Transnational nutrition and immunity research project receives funding
- APC Microbiome Ireland (APC) researchers together with Spanish and United Kingdom institutions will explore links between nutrition, immunity and infectious disease.
- Research aims to support the development of new strategies to address the global burden of disease.
- Improved understanding of nutrition will enable society to be better prepared for future pandemics.
Researchers based at University College Cork (UCC) will examine the links between nutrition and immunity for infectious diseases and diet-related metabolic diseases.
The research team from APC Microbiome Ireland, a world-leading SFI research centre at UCC, is led by Dr Silvia Melgar and will support the development of food-based solutions for sustaining good health and preventing disease.
The study – ‘PreVegDiet fibre and vegetal protein diet’ – has been awarded €850,000 from the NUTRIMMUNE Joint Programming Initiative ‘A Healthy Diet for a Healthy Life’ (JPI-HDHL). The APC team will work with Dr Maria Rodríguez-Lagunas from the University of Barcelona in Spain and Dr Adele Costabile from the University of Roehampton in the UK.
Fighting infection through nutrition
The project will investigate the influence of beneficial diets on the immune system of pre-diabetic patients and their potential to counteract infections. The researchers will study the impact of a seaweed bioactive supplement and a Mediterranean-style diet rich in plant-based components on Salmonella infection in pre-diabetes. The project aims to increase understanding of the potential of nutritional interventions to counteract infection.
Dr Silvia Melgar of APC, said: “Enhancing our understanding of infectious diseases and diet-related metabolic diseases such as Type 2 diabetes is of growing importance globally, and our research aims to support the development of food and supplement-based solutions that sustain good health and address the increasing burden of chronic conditions such as diabetes and obesity.”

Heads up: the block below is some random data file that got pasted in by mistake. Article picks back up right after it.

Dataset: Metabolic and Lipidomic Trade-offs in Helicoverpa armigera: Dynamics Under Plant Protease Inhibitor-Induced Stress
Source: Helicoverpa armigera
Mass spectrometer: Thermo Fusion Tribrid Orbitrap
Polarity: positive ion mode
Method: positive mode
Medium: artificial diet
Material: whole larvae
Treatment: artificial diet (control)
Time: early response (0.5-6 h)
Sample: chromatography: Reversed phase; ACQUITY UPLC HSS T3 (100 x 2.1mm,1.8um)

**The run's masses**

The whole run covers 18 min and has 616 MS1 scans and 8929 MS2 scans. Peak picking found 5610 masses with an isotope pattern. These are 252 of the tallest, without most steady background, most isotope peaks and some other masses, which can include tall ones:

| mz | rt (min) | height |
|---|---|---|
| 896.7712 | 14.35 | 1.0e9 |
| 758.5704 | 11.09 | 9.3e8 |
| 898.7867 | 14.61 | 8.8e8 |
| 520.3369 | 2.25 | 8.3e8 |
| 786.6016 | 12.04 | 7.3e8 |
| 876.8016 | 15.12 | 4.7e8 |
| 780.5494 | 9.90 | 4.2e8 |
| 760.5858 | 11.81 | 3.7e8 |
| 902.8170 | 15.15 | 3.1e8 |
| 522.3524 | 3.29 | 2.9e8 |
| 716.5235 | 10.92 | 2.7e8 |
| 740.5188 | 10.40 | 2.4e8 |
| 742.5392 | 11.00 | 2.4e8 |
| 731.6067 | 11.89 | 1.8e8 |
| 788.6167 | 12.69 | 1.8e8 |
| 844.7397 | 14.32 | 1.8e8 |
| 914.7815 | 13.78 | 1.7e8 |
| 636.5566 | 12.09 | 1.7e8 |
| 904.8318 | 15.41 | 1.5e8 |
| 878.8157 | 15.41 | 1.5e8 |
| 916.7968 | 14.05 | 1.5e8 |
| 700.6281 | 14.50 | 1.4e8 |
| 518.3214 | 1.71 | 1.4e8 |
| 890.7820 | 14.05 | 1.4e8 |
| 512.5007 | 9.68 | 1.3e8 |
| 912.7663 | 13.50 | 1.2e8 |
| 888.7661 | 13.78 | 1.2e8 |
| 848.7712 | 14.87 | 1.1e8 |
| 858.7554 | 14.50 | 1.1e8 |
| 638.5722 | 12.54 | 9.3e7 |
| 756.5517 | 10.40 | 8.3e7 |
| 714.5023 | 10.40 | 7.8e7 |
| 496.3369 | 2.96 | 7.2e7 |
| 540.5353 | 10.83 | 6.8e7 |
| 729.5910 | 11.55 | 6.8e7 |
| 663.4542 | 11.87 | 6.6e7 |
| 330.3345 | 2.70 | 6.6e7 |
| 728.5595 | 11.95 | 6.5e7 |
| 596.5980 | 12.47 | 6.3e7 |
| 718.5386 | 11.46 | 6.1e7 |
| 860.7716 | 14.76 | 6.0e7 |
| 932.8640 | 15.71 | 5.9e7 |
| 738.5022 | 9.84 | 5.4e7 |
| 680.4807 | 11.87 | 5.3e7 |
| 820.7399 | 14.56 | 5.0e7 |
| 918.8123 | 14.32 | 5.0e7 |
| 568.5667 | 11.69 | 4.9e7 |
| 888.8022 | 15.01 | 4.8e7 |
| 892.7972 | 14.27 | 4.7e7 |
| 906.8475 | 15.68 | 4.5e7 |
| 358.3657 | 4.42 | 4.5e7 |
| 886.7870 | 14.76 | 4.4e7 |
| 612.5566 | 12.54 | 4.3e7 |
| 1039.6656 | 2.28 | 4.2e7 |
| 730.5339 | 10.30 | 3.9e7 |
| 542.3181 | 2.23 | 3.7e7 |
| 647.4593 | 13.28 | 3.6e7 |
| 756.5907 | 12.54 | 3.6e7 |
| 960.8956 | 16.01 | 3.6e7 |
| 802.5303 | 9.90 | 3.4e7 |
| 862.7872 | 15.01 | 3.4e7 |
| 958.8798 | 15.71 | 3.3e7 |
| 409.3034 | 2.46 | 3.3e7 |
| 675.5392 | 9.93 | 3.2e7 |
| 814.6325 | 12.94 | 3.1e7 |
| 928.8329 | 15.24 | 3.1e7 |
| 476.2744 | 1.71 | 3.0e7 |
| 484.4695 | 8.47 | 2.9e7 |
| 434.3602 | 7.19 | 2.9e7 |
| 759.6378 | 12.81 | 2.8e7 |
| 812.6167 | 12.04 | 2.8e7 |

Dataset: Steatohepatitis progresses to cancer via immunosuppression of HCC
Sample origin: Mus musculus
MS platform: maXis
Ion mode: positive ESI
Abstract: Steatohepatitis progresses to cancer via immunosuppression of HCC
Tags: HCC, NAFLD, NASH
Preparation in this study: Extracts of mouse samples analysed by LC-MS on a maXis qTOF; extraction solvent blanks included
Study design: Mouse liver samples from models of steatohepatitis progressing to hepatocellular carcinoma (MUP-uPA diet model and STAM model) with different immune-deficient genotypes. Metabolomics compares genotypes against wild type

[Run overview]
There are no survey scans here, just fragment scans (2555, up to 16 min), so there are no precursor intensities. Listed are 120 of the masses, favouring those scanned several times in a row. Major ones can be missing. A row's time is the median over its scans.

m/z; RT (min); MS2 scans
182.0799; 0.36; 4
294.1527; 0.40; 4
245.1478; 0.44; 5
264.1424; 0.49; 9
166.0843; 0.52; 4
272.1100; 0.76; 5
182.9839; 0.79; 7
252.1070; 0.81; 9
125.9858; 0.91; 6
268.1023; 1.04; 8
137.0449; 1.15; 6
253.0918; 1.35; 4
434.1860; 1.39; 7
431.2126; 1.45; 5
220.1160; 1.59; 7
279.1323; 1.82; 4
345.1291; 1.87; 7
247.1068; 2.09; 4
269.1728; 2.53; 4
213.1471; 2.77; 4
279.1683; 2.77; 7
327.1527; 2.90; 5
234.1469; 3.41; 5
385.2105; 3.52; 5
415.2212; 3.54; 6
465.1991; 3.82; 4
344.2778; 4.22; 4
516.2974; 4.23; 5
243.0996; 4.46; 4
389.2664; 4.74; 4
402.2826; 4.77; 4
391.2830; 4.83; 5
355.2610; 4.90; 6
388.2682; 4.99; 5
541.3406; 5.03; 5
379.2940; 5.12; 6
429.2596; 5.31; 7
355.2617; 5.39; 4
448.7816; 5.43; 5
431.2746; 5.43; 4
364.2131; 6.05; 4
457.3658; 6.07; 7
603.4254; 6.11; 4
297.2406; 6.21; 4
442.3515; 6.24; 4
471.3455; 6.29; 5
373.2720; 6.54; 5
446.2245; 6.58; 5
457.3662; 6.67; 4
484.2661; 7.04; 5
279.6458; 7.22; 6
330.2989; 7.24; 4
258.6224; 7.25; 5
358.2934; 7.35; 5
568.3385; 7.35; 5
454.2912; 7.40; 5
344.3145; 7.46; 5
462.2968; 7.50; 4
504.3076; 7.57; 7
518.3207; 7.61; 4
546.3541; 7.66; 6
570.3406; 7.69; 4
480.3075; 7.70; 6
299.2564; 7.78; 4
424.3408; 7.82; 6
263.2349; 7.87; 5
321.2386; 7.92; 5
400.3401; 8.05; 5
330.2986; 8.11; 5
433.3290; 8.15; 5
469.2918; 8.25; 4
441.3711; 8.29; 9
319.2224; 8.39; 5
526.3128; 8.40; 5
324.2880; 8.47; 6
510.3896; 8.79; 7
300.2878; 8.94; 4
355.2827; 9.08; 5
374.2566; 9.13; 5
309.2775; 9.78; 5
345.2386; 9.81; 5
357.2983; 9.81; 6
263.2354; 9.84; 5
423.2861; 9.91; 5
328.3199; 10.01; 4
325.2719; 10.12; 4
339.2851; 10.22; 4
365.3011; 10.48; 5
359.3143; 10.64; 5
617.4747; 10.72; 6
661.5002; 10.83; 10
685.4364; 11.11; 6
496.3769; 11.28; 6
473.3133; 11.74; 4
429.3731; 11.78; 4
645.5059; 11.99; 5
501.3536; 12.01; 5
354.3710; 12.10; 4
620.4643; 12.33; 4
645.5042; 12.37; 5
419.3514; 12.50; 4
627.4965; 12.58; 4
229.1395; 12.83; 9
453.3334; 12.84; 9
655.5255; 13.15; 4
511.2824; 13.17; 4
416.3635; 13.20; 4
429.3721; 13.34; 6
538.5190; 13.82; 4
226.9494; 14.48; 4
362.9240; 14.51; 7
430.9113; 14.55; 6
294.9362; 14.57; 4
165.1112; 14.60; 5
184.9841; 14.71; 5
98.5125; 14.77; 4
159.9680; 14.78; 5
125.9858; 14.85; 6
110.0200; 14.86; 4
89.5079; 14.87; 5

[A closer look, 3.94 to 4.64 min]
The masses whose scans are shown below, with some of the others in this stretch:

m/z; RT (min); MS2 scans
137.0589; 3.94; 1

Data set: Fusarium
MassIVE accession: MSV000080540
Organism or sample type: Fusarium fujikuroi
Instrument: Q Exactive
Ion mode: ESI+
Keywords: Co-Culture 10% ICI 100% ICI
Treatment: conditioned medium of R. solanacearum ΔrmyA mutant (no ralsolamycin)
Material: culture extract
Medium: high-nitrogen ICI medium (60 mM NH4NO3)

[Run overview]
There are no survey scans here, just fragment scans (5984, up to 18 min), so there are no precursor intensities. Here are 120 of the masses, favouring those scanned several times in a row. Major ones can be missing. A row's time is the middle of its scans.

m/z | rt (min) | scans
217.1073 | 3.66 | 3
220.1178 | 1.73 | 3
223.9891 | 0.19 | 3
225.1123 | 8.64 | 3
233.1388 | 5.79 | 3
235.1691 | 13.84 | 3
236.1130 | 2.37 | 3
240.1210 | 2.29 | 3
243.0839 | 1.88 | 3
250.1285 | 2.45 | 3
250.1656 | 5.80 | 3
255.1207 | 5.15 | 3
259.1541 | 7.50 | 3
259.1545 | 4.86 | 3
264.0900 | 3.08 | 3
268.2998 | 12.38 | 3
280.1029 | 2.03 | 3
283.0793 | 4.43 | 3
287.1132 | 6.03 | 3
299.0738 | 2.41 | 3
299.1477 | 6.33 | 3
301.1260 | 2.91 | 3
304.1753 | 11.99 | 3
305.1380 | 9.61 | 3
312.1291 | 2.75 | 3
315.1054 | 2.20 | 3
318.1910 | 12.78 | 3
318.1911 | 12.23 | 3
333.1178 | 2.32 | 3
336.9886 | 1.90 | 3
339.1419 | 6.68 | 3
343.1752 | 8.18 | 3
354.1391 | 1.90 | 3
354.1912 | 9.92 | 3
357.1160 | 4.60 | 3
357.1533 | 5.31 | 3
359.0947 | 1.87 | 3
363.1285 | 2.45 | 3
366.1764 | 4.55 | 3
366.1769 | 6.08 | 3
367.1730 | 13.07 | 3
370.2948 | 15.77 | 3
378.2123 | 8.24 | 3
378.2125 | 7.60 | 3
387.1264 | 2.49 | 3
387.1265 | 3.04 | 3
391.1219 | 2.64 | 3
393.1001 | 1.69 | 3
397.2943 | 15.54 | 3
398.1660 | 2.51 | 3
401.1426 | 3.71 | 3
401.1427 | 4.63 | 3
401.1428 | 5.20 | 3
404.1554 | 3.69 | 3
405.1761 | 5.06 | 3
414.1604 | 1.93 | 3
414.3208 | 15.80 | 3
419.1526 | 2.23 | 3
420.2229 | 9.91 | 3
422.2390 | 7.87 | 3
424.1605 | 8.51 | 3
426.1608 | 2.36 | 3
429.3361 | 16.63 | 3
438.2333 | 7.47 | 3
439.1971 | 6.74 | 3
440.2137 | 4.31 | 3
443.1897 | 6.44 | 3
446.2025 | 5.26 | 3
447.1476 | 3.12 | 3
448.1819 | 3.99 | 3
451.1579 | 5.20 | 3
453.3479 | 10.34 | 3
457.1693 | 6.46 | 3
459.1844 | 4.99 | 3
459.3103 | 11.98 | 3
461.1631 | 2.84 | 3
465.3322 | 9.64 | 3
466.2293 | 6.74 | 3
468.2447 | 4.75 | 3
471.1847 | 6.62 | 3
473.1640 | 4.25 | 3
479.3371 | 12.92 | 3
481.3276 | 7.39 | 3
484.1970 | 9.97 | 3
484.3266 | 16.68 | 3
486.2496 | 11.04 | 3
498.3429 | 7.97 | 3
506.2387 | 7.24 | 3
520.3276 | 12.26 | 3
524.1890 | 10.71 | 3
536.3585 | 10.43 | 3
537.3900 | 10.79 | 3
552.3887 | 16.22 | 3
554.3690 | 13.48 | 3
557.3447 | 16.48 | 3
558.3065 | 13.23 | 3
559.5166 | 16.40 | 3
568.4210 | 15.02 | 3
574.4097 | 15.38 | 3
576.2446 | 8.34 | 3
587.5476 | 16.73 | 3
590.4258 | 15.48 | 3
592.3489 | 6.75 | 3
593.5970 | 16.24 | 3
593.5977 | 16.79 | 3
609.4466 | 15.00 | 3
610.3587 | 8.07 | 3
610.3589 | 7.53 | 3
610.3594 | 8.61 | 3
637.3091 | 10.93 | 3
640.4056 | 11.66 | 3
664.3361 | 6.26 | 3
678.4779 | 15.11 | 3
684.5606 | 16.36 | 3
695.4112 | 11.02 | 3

Vice President for Research and Innovation at UCC, Professor John Cryan said: “Congratulations to the APC researchers on this significant funding award. This award highlights the importance of supporting research in solving global problems in medicine, nutrition, immunity and infectious diseases, aligning with our research strengths in the UCC Futures area of Food, Microbiome, and Health. This research will also play a crucial part in the role that the University plays in addressing urgent global sustainable development challenges.”
JPI HDHL brings together 20 countries that align research programming and fund new research to prevent or reduce major societal challenges, across health, nutrition and diet.
The research is part of an ongoing project funded by the Research State Agency (Spain), Health Research Board (HRB, Ireland) and the Medical Research Council (MRC-UKRI, UK) via the NUTRIMMUNE Grant of the JPI-HDHL.
For more information:
NUTRIMMUNE (2022) (healthydietforhealthylife.eu);
What is JPI HDHL? (healthydietforhealthylife.eu)
For more on this story contact:
APC Microbiome Ireland: JohnGallagher@ucc.ie
APC Microbiome Ireland is a world-leading SFI Research Centre based in University College Cork (UCC)and Teagasc. It was formed in 2003 with funding from Science Foundation Ireland and in conjunction with key industry partners. APC represents a seamless collaboration between UCC and Teagasc (the Irish Agriculture and Food Development Authority).
It is widely recognised that the gut microbiota plays an important role in human health and has become one of the most dynamic, complex and exciting areas of research in both food and pharmaceutical arenas. Over the last decade APC has established itself as one of the leading global centres in gut microbiota research.
APC has made several landmark discoveries and has published over 3,000 research articles in peer-reviewed journals, generating many journal covers and associated editorials. Recent research areas being led by APC include the development of new diagnostics or biomarkers of health or risk of disease (e.g. colon cancer) based on analysis of the microbiota; exploring the mechanisms by which the microbiota may be favourably mobilised or manipulated (e.g. by bacteriophage) to promote health and ‘mining’ the microbiota for new drugs (e.g. smart antibiotics) and functional food ingredients.